Watermelon Granita

Posted on
in Art & Design, Illustrated Recipes, Recipes

Illustration by Victoria Topping.

Watermelon Granita

Posted on
in Art & Design, Illustrated Recipes, Recipes

You can enjoy this refreshing, sweet, tangy, chilled beverage at any time of the day. To spice up this Watermelon Granita, add a couple of shots of gin, vodka or white rum to the mixture before you freeze it, or pour it over to serve. People have also been known to top granitas with a dollop of something creamy to mix through – some creme fraiche, ricotta or coconut cream.

Watermelon & mint granita

  • 4 cups watermelon cubes
  • 1/3 cup caster sugar
  • 1 tablespoon lime juice
  • fresh mint leaves

Combine watermelon and lime juice in a blender and blend until smooth. Pour into a saucepan, add sugar and stir over a medium-high heat until sugar has dissolved. Remove from heat and allow to cool to room temperature. you can stir in some booze now if you are using it. Pour mixture into a large tin and place in the freezer for at least a few fours, until completely frozen.

Once frozen, use a fork to fluff scrap the granita. Spoon into glasses and top with fresh mint. Scrape fork across surface of granita to form ice shavings. Mound granita in glasses.

If you want to impress your granita eaters:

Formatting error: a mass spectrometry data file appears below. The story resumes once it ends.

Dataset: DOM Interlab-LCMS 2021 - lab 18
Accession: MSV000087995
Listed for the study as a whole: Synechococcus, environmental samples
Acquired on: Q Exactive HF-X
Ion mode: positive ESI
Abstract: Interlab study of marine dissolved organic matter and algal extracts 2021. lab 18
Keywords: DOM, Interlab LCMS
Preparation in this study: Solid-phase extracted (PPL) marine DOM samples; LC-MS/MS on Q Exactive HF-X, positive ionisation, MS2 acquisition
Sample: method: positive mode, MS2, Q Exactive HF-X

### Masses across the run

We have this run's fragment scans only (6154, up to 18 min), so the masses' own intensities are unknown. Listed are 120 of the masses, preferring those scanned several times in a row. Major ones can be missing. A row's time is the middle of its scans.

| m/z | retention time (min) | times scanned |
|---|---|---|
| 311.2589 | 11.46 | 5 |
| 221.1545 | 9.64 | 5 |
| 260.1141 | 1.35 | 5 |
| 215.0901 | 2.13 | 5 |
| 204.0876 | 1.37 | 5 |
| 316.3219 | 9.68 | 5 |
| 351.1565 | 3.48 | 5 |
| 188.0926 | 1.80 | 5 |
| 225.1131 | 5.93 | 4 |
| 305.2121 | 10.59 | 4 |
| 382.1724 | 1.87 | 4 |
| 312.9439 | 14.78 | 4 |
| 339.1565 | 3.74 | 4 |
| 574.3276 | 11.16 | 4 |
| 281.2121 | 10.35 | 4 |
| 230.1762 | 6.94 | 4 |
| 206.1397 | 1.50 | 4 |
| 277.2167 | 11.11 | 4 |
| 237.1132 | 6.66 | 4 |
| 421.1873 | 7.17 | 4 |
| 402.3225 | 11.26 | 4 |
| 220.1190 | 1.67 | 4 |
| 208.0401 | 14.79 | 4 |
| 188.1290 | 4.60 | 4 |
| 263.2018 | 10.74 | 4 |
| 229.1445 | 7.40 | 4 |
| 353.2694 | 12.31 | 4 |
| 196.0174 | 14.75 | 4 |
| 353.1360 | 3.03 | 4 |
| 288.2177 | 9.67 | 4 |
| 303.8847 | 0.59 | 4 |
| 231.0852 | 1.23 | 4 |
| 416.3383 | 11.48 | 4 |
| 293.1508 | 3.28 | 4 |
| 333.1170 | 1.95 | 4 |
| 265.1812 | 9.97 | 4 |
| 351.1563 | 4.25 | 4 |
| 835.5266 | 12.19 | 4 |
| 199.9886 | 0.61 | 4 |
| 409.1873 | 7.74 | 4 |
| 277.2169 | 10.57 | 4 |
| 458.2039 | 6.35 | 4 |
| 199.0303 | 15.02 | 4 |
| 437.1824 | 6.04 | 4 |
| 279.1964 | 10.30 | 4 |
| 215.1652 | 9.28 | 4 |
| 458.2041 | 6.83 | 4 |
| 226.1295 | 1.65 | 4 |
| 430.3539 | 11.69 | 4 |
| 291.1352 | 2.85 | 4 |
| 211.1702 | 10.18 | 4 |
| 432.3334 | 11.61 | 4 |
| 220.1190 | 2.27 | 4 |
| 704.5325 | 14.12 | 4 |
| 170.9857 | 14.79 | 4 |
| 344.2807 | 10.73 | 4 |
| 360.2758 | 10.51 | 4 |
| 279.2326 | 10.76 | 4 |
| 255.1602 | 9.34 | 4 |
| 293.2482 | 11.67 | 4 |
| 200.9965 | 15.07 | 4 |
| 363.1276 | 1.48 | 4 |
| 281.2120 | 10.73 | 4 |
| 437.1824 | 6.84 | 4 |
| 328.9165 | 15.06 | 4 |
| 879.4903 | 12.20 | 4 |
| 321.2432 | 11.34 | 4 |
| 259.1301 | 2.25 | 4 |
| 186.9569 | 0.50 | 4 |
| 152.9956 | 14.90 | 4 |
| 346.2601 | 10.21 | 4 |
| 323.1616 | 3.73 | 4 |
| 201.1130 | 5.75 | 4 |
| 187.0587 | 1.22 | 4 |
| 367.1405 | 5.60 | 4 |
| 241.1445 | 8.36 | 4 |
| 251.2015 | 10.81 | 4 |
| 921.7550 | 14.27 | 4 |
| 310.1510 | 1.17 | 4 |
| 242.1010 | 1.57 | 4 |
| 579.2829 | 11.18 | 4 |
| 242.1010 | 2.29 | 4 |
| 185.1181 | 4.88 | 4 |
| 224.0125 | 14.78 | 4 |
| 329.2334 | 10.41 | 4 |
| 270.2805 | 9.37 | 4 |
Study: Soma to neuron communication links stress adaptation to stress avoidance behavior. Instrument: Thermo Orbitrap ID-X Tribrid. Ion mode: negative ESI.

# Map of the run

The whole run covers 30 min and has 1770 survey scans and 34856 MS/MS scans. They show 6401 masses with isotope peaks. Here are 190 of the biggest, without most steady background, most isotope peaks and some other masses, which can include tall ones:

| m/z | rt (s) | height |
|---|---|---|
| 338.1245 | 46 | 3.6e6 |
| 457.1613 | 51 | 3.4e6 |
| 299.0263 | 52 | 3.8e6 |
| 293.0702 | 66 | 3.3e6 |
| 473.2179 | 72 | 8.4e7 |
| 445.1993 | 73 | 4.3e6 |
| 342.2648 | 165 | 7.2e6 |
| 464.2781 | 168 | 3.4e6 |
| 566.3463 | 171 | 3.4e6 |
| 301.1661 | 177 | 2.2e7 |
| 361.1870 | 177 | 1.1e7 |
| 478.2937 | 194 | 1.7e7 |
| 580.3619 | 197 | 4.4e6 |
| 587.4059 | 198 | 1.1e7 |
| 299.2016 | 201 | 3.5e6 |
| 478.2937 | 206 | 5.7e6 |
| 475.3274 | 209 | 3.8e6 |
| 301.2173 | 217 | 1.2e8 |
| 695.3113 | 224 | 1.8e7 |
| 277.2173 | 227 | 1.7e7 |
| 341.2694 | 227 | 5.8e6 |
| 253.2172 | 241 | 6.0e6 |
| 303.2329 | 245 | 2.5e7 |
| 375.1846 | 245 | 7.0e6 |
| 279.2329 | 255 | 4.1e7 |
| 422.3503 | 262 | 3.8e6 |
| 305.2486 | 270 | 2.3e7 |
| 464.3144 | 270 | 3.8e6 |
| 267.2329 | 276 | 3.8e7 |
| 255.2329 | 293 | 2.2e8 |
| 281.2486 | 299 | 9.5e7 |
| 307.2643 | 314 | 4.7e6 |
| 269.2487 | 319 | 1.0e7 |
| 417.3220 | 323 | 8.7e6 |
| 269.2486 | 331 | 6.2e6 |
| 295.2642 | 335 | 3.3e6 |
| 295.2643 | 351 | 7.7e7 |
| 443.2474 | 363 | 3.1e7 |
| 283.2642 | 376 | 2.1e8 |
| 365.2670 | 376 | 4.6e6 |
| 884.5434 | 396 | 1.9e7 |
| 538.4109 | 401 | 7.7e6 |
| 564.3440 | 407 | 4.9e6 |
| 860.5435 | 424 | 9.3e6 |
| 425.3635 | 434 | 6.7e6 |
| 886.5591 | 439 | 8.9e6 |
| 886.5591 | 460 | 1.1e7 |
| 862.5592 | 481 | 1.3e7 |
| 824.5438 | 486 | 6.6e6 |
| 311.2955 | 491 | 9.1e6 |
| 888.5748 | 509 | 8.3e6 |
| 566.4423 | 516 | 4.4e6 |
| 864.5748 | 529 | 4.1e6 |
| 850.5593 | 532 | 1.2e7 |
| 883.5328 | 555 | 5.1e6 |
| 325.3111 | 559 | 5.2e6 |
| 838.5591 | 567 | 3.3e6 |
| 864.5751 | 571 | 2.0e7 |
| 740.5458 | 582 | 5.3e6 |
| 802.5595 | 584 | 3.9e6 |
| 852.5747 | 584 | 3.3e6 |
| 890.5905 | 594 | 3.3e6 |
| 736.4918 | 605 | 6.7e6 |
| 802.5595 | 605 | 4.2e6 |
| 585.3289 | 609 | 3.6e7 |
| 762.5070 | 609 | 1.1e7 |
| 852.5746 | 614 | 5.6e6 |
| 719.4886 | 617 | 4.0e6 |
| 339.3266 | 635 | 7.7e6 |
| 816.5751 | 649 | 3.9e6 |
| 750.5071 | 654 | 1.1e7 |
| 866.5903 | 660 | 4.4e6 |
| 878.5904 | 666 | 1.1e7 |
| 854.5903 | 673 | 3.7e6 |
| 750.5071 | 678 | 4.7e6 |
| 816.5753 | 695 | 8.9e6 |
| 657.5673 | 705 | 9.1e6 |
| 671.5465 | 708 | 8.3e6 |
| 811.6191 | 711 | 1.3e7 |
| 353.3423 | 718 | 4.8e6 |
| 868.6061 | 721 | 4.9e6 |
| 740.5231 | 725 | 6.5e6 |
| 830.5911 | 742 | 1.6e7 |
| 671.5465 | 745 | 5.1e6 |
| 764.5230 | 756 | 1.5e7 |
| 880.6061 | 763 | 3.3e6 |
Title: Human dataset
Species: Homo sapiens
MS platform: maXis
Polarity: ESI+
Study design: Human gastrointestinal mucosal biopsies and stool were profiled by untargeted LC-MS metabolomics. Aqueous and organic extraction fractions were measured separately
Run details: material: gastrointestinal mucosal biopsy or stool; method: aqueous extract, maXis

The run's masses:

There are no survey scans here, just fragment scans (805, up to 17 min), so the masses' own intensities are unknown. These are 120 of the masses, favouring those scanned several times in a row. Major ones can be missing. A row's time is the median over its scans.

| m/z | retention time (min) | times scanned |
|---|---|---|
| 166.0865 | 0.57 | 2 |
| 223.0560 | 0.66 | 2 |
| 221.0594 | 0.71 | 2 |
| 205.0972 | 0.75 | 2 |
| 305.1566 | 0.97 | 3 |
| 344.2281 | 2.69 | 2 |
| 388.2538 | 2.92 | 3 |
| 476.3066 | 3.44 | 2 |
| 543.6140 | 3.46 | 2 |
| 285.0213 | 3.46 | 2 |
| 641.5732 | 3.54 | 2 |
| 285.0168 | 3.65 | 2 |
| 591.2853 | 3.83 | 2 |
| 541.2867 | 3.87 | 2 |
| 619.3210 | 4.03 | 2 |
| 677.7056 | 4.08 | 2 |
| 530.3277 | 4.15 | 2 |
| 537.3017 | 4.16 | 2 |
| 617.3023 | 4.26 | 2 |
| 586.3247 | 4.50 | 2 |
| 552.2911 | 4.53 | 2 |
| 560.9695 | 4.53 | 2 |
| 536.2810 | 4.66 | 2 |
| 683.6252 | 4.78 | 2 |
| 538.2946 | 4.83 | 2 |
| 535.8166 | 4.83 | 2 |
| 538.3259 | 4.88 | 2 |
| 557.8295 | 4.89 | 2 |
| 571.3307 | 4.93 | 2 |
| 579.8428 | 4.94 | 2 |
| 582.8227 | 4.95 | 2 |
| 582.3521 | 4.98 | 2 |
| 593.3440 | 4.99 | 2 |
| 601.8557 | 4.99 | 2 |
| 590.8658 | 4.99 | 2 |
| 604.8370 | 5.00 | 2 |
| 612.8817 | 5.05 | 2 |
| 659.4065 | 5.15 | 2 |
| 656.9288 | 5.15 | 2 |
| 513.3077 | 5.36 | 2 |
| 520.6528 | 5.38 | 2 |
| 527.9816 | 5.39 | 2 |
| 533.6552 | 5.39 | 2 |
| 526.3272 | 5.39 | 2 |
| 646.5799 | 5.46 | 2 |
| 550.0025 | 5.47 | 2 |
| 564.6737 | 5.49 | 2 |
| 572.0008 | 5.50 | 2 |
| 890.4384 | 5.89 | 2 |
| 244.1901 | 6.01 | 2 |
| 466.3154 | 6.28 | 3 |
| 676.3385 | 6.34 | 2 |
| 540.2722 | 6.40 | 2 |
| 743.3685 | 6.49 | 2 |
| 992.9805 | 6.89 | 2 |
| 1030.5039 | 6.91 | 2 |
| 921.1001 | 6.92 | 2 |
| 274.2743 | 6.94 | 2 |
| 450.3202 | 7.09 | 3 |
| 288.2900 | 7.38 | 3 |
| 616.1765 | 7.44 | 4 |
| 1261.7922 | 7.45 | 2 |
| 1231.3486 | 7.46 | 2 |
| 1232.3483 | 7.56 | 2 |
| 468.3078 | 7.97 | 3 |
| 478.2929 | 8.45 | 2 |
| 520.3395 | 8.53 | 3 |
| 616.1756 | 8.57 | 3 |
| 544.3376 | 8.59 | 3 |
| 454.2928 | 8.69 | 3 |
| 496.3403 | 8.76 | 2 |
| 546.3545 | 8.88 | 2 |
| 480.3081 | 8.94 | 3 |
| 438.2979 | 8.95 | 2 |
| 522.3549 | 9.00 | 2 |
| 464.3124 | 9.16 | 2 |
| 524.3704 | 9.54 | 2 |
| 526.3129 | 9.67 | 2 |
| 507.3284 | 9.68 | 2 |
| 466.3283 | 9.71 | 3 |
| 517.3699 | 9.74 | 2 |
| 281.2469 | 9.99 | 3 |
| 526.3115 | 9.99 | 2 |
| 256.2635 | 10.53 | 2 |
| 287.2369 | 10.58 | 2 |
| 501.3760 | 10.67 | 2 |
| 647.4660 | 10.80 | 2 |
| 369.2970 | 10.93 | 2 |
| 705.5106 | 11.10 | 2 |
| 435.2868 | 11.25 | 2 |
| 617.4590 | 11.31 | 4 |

Granita (in Italian also granita siciliana) is a semi-frozen dessert made from sugar, water and various flavourings. Originally from Sicily, although available all over Italy (but granita in Sicily is somewhat different from the rest of Italy), it is related to sorbet and italian ice. However, in most of Sicily, it has a coarser, more crystalline texture. Food writer Jeffrey Steingarten says that “the desired texture seems to vary from city to city” on the island; on the west coast and in Palermo, it is at its chunkiest, and in the east it is nearly as smooth as sorbet. [1] This is largely the result of different freezing techniques: the smoother types are produced in a gelato machine, while the coarser varieties are frozen with only occasional agitation, then scraped or shaved to produce separated crystals. Although its texture varies from coarse to smooth, it is always different from the one of an ice cream which is creamier, and from the one of a sorbet, which is more compact; this makes granita distinct and unique.